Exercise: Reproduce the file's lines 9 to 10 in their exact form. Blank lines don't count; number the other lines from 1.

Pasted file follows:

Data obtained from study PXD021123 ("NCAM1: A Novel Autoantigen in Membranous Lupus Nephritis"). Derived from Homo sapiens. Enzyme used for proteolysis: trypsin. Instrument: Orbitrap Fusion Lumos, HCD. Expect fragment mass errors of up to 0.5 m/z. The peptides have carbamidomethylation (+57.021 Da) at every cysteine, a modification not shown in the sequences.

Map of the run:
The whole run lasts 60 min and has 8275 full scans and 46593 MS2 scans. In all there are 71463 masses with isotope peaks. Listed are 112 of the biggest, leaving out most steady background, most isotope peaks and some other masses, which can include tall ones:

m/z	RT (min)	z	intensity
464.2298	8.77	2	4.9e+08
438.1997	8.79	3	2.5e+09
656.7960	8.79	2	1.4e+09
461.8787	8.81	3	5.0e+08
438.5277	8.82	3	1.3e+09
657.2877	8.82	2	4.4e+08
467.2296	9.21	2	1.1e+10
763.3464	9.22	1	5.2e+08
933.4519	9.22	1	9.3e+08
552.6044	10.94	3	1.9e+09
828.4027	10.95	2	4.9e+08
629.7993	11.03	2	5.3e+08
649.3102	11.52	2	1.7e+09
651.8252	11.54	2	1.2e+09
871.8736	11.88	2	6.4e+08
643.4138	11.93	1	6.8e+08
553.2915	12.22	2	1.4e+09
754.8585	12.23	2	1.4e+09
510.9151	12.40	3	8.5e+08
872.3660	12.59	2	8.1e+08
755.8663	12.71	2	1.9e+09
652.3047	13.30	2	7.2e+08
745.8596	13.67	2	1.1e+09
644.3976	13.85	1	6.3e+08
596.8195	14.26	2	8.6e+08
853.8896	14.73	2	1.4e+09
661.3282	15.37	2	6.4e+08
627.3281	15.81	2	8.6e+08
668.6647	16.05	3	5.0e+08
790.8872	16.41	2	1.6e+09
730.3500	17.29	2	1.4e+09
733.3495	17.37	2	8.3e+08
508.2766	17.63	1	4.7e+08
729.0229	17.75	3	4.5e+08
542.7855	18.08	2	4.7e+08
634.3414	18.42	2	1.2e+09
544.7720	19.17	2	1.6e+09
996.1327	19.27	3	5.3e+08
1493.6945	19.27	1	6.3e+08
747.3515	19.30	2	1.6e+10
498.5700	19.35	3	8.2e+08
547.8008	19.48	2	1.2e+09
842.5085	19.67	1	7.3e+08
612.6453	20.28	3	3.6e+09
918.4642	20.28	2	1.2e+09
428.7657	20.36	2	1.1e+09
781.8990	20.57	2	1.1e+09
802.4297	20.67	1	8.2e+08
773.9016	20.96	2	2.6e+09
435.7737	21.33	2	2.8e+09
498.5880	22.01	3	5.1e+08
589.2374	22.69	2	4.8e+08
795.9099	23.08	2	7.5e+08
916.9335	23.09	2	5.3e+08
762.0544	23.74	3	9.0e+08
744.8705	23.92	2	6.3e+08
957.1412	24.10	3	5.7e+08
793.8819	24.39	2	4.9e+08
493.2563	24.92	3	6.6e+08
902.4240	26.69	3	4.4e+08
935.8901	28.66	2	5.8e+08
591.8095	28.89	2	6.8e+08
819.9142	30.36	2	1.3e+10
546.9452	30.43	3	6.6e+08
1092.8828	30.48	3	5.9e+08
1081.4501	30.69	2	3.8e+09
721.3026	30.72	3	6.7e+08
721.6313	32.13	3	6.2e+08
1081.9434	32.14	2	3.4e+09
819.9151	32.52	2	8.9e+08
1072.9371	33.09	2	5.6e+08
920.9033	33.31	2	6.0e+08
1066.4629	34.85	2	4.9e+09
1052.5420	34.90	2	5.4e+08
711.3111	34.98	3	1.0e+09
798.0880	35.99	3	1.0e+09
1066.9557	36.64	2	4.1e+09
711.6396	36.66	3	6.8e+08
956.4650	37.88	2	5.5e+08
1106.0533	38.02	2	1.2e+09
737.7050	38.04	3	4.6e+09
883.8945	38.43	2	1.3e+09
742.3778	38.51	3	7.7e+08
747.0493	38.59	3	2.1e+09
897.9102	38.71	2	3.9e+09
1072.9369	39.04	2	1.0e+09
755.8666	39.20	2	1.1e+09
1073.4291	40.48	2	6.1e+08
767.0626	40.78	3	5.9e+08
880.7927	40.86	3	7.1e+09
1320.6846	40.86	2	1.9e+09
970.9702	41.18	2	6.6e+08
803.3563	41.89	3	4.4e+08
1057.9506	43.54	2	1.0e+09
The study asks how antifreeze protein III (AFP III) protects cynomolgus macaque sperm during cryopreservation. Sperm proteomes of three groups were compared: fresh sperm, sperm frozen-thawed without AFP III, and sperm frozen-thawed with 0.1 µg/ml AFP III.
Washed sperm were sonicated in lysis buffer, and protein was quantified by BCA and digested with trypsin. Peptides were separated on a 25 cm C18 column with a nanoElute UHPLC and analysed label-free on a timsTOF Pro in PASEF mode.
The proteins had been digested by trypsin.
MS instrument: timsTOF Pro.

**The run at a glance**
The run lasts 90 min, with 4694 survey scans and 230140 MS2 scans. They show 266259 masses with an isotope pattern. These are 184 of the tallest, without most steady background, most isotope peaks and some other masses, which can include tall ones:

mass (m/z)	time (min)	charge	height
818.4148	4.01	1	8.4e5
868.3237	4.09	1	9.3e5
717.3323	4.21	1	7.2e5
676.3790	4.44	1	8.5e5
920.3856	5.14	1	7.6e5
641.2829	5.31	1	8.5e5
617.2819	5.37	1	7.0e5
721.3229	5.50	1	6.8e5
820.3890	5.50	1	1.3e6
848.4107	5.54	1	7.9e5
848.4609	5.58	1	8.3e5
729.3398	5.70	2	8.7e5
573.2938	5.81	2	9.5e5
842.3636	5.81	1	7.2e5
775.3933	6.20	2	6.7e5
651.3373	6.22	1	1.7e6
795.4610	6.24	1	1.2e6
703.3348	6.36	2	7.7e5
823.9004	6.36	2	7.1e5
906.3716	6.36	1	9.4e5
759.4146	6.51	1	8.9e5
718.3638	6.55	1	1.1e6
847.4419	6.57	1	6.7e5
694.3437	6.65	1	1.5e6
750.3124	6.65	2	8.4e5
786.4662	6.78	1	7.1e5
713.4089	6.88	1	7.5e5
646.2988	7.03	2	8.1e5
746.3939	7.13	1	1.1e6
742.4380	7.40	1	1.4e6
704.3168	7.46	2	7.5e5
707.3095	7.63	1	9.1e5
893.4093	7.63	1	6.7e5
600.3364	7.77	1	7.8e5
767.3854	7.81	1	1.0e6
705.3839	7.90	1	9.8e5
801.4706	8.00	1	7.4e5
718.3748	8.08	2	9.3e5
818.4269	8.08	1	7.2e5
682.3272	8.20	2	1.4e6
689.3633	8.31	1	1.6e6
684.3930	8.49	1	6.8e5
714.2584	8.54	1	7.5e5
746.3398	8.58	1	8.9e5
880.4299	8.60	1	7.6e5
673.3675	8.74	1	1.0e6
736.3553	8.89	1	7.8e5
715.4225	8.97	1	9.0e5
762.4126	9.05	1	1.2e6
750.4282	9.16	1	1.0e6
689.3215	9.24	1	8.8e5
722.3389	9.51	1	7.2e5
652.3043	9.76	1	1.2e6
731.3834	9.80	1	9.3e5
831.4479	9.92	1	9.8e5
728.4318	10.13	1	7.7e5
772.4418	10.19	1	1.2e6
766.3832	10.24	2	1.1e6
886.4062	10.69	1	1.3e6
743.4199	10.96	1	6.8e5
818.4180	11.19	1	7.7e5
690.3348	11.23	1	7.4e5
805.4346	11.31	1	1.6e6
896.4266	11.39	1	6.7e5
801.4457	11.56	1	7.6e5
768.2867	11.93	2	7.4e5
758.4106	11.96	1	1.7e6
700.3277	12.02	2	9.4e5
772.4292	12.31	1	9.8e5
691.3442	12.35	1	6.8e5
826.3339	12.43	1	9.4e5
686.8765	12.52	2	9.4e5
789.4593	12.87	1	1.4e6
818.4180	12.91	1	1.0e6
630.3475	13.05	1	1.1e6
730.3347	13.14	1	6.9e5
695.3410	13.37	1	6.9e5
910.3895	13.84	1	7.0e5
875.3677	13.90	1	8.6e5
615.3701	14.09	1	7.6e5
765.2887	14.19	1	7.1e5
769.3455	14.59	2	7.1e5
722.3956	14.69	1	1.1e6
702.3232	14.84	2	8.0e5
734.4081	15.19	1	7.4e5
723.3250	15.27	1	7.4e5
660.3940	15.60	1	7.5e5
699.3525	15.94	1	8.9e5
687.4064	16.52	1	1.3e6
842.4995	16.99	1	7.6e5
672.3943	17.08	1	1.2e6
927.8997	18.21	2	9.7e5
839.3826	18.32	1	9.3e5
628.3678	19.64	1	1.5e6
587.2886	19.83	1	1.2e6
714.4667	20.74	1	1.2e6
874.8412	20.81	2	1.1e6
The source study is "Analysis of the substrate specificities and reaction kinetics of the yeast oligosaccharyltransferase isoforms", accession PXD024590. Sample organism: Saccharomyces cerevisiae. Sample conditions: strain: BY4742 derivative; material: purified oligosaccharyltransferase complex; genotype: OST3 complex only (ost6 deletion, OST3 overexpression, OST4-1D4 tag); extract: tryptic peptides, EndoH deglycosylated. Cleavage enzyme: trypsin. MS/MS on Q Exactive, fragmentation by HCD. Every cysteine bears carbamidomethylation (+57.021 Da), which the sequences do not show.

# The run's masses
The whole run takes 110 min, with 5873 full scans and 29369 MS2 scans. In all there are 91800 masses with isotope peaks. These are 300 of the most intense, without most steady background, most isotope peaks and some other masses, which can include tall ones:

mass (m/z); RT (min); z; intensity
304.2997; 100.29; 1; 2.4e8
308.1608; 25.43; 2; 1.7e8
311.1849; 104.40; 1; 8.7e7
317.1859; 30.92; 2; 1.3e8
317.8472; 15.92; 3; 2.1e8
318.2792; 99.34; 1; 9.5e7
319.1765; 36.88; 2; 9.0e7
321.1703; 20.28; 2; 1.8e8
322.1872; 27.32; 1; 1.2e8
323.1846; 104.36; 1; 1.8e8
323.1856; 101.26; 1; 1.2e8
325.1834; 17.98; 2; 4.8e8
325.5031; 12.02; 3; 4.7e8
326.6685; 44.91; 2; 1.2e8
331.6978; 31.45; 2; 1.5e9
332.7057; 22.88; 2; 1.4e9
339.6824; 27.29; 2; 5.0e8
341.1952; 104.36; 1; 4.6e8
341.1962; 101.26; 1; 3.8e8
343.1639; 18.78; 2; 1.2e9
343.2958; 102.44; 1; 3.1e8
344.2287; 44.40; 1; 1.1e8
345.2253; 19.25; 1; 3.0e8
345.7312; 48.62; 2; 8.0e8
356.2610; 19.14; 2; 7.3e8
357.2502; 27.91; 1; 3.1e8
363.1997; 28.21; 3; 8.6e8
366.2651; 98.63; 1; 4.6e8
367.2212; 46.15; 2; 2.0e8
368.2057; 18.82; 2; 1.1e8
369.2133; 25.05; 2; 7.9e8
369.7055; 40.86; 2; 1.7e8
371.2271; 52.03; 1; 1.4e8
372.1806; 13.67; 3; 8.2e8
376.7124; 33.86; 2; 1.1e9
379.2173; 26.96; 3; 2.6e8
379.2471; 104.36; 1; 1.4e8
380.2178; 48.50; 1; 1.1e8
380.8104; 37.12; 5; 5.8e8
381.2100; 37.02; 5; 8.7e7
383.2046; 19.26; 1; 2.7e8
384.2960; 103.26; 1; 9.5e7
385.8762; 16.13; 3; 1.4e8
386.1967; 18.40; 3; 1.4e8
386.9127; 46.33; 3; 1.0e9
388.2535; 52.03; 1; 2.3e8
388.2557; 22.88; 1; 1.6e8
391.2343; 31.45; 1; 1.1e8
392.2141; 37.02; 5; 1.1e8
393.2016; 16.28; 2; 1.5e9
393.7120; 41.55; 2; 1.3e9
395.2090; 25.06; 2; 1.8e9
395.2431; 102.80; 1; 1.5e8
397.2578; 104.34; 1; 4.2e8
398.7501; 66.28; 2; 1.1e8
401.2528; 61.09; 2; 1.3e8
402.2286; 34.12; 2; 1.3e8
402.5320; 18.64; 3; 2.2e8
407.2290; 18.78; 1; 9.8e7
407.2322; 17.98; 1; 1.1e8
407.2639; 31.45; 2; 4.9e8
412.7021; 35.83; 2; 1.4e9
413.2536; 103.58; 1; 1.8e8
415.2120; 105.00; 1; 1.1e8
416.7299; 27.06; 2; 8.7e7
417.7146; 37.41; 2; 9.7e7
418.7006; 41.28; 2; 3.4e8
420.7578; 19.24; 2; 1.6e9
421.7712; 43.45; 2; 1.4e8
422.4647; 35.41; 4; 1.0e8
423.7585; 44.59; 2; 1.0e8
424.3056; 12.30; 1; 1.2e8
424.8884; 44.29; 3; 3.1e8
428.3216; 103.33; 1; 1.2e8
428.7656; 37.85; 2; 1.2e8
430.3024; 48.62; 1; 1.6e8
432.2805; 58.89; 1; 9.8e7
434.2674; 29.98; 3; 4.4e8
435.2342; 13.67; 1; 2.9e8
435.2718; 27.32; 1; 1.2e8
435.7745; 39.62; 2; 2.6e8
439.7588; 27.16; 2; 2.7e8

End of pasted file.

438.5277	8.82	3	1.3e+09
657.2877	8.82	2	4.4e+08